I don’t know how long it went on, but I do remember that I started trying to avoid him. Him touching me started making me nervous, and him getting mad and telling me that I had to let him scared me. I started trying to sit across the table from him instead of right next to him. But all my friends said we looked so cute together and I always ended up right next to him. Right where I didn’t want to be. I remember being scared. There is a home movie of me in my leotard and tights showing off for the camera how I could take my tights off without removing my leotard. In the background you can hear my dad saying how he should show this video to Matt. To this day I can hear the fear in my voice when I tell my dad no. I was six years old and I was fighting a battle no one should have to face. I was trying so hard to be the perfect, popular girlfriend and yet my every instinct was telling me to run. Like I said, I don’t know how long this went on. I have all these memories but it isn’t one coherent memory, more like flashes. I do know that I started getting mad at him for getting mad at me all the time. It seemed like no matter what I did, or let him do, it was never enough.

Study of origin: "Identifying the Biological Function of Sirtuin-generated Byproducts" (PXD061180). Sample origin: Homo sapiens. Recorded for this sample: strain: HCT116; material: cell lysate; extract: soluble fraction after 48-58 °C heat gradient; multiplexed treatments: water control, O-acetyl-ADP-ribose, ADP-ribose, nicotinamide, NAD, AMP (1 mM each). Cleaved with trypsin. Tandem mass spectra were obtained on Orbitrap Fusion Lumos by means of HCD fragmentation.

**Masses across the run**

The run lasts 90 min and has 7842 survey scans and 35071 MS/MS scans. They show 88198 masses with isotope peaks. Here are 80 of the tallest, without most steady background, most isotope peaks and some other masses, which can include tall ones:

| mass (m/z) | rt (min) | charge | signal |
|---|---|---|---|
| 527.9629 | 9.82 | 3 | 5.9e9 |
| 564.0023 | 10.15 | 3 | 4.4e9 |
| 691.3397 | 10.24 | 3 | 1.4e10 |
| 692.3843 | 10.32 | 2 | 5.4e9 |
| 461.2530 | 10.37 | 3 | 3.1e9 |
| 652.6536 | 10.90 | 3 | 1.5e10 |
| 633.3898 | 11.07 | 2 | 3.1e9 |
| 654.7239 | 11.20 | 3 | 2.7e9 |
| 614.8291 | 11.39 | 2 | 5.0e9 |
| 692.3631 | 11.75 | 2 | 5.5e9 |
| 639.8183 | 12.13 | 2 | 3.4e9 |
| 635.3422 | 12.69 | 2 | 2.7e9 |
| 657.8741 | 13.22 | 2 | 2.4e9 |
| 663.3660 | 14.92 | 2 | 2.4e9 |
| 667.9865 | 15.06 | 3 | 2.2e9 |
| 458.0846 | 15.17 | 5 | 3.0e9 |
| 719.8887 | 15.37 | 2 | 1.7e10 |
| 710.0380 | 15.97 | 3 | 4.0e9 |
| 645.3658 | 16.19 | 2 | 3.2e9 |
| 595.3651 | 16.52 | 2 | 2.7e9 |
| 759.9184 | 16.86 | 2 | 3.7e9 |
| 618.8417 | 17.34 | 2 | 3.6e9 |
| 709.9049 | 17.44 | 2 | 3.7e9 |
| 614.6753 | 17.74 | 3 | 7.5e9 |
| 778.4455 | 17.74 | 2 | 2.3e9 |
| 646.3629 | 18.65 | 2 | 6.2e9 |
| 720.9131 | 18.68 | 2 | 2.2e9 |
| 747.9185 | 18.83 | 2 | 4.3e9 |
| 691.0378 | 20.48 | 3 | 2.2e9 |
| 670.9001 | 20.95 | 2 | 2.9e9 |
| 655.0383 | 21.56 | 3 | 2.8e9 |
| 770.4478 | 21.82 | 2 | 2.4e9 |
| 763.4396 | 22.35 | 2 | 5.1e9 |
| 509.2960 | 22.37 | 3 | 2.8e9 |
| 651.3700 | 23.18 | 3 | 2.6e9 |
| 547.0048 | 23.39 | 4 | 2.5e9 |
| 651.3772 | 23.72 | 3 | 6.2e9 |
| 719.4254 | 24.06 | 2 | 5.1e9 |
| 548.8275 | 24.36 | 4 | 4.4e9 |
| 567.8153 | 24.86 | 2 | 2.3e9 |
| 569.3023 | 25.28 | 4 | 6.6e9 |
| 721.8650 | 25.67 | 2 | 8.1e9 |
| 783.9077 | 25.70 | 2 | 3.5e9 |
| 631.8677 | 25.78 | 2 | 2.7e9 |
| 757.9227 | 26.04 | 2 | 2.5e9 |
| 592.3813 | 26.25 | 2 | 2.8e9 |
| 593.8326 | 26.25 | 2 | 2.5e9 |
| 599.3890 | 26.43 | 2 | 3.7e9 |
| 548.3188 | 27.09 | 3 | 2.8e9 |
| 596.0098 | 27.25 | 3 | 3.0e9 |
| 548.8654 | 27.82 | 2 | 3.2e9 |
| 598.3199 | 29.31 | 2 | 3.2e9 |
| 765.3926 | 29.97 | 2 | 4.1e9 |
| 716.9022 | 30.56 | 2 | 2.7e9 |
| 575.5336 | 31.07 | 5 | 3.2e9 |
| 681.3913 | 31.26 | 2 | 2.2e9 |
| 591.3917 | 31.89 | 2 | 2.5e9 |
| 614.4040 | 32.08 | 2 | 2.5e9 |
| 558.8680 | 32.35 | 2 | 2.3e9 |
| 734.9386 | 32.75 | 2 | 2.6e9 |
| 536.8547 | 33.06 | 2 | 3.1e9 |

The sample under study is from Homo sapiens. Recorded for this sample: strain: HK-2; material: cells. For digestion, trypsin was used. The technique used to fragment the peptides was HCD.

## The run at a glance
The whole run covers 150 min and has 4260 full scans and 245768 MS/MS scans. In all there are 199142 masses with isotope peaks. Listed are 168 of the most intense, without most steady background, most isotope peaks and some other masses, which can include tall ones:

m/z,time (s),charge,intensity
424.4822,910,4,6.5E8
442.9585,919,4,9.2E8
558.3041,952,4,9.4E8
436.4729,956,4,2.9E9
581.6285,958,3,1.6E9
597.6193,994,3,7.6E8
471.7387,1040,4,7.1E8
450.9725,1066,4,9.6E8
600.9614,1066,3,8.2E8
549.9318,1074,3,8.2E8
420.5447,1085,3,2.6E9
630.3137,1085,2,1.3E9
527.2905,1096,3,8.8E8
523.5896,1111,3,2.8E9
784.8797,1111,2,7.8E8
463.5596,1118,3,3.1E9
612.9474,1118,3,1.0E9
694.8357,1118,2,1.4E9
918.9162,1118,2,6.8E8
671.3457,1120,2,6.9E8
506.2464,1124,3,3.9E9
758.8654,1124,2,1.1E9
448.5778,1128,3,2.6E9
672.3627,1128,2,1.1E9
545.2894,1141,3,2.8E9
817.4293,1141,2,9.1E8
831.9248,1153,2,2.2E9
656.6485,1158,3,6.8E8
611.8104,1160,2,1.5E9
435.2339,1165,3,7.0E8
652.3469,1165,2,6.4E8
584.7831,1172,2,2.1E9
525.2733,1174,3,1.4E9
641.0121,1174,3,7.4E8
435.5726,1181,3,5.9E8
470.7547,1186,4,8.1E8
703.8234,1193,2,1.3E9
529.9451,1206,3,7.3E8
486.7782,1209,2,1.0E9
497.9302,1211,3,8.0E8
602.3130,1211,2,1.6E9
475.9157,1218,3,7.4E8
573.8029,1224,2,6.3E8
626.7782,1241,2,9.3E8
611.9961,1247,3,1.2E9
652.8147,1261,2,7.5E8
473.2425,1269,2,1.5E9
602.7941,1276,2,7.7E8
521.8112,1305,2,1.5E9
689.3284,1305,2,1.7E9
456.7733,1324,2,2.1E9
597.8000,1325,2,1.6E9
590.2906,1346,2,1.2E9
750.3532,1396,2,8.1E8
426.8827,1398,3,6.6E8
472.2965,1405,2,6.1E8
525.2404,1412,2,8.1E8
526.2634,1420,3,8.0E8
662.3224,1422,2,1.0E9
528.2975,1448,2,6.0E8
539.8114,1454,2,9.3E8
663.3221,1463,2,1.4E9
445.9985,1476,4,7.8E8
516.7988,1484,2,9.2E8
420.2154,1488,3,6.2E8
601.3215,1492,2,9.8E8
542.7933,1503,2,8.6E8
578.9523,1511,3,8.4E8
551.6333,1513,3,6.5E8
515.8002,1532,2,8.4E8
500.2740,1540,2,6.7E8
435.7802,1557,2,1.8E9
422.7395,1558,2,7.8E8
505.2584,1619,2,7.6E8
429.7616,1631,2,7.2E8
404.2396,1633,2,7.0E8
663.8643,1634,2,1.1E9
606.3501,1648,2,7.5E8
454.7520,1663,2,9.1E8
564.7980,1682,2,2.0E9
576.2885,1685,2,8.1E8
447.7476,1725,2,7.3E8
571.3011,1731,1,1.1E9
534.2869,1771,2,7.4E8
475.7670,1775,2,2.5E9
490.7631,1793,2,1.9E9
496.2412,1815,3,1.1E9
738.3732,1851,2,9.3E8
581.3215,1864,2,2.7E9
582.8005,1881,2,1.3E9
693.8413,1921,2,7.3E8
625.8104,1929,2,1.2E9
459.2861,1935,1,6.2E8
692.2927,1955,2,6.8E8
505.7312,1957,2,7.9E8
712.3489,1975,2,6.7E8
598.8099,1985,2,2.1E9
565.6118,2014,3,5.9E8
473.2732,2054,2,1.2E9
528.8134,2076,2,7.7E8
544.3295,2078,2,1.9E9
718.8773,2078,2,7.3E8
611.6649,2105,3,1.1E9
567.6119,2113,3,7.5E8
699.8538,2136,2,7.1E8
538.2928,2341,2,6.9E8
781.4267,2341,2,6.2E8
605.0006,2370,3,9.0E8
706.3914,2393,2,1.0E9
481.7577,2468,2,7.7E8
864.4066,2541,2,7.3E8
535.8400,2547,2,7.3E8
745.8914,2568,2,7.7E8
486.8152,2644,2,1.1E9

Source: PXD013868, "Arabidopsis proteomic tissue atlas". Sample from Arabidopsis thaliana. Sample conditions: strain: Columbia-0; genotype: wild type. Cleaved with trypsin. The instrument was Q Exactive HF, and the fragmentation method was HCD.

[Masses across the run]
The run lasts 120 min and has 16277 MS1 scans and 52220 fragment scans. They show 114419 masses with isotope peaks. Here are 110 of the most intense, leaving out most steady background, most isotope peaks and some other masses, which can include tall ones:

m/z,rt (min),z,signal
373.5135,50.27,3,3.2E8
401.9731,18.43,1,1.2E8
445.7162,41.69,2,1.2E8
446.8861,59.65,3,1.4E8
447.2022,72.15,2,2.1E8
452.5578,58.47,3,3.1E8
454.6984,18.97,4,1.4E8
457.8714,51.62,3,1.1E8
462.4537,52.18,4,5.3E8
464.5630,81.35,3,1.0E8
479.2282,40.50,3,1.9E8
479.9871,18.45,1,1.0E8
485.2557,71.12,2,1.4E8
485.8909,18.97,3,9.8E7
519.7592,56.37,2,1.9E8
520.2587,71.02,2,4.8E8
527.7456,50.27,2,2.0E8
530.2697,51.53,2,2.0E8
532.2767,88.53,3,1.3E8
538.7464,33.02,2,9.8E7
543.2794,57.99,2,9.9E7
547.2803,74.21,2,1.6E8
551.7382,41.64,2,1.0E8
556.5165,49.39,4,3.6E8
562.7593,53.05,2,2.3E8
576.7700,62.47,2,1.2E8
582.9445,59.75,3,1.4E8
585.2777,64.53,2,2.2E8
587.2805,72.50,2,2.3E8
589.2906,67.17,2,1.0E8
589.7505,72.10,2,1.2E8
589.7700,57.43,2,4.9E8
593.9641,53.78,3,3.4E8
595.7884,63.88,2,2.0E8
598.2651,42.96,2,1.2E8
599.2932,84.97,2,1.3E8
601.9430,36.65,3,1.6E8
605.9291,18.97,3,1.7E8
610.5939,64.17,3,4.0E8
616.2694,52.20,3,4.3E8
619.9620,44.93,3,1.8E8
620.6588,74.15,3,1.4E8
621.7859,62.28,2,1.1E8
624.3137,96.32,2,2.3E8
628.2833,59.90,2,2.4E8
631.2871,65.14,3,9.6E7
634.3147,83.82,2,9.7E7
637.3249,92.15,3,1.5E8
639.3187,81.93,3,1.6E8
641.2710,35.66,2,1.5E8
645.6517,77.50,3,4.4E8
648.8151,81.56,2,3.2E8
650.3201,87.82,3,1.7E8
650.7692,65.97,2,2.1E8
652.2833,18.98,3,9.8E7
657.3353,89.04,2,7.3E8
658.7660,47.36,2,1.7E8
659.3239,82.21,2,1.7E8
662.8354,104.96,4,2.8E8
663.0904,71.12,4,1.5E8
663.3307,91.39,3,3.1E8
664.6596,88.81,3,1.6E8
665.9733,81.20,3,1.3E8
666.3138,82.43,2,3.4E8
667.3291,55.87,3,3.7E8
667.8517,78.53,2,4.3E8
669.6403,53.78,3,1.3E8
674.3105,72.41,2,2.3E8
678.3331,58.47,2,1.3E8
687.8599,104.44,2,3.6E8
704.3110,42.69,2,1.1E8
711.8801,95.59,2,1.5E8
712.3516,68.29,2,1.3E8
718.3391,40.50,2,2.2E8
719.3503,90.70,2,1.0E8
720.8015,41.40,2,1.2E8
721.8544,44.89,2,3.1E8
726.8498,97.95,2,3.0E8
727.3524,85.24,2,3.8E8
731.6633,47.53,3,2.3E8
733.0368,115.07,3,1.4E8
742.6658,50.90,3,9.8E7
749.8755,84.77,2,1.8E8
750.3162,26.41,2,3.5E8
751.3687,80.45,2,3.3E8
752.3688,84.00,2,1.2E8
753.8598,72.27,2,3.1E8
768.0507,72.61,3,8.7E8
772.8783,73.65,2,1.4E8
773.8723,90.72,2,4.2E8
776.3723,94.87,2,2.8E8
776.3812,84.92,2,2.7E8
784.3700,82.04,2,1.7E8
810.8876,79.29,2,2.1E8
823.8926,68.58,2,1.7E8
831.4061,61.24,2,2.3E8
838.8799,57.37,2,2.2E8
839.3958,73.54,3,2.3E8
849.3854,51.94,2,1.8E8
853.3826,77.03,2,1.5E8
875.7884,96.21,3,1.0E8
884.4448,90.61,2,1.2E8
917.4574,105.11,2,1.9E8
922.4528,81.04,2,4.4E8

So I started doing things to purposefully annoy him, hoping that he wouldn’t want to spend time with me. I remember one night my dad and I were at the elementary school after hours for a parent teacher conference and he was there too with one of his friends. He was listening to a Walk-Man and had his headphones on so when I said something to him he couldn’t hear me. I reached over and pulled the headphone away from his ear, repeated what I had said, and let the headphone snap back in place. The next day at school he told me that I had broken his headphones and I now owed him fifty dollars. When I got home I told my dad what he said to me, crying because I knew I didn’t have the money and because I was so frustrated. I don’t remember how the whole thing got settled, but we never replaced his headphones. After that we just kind of fizzled out.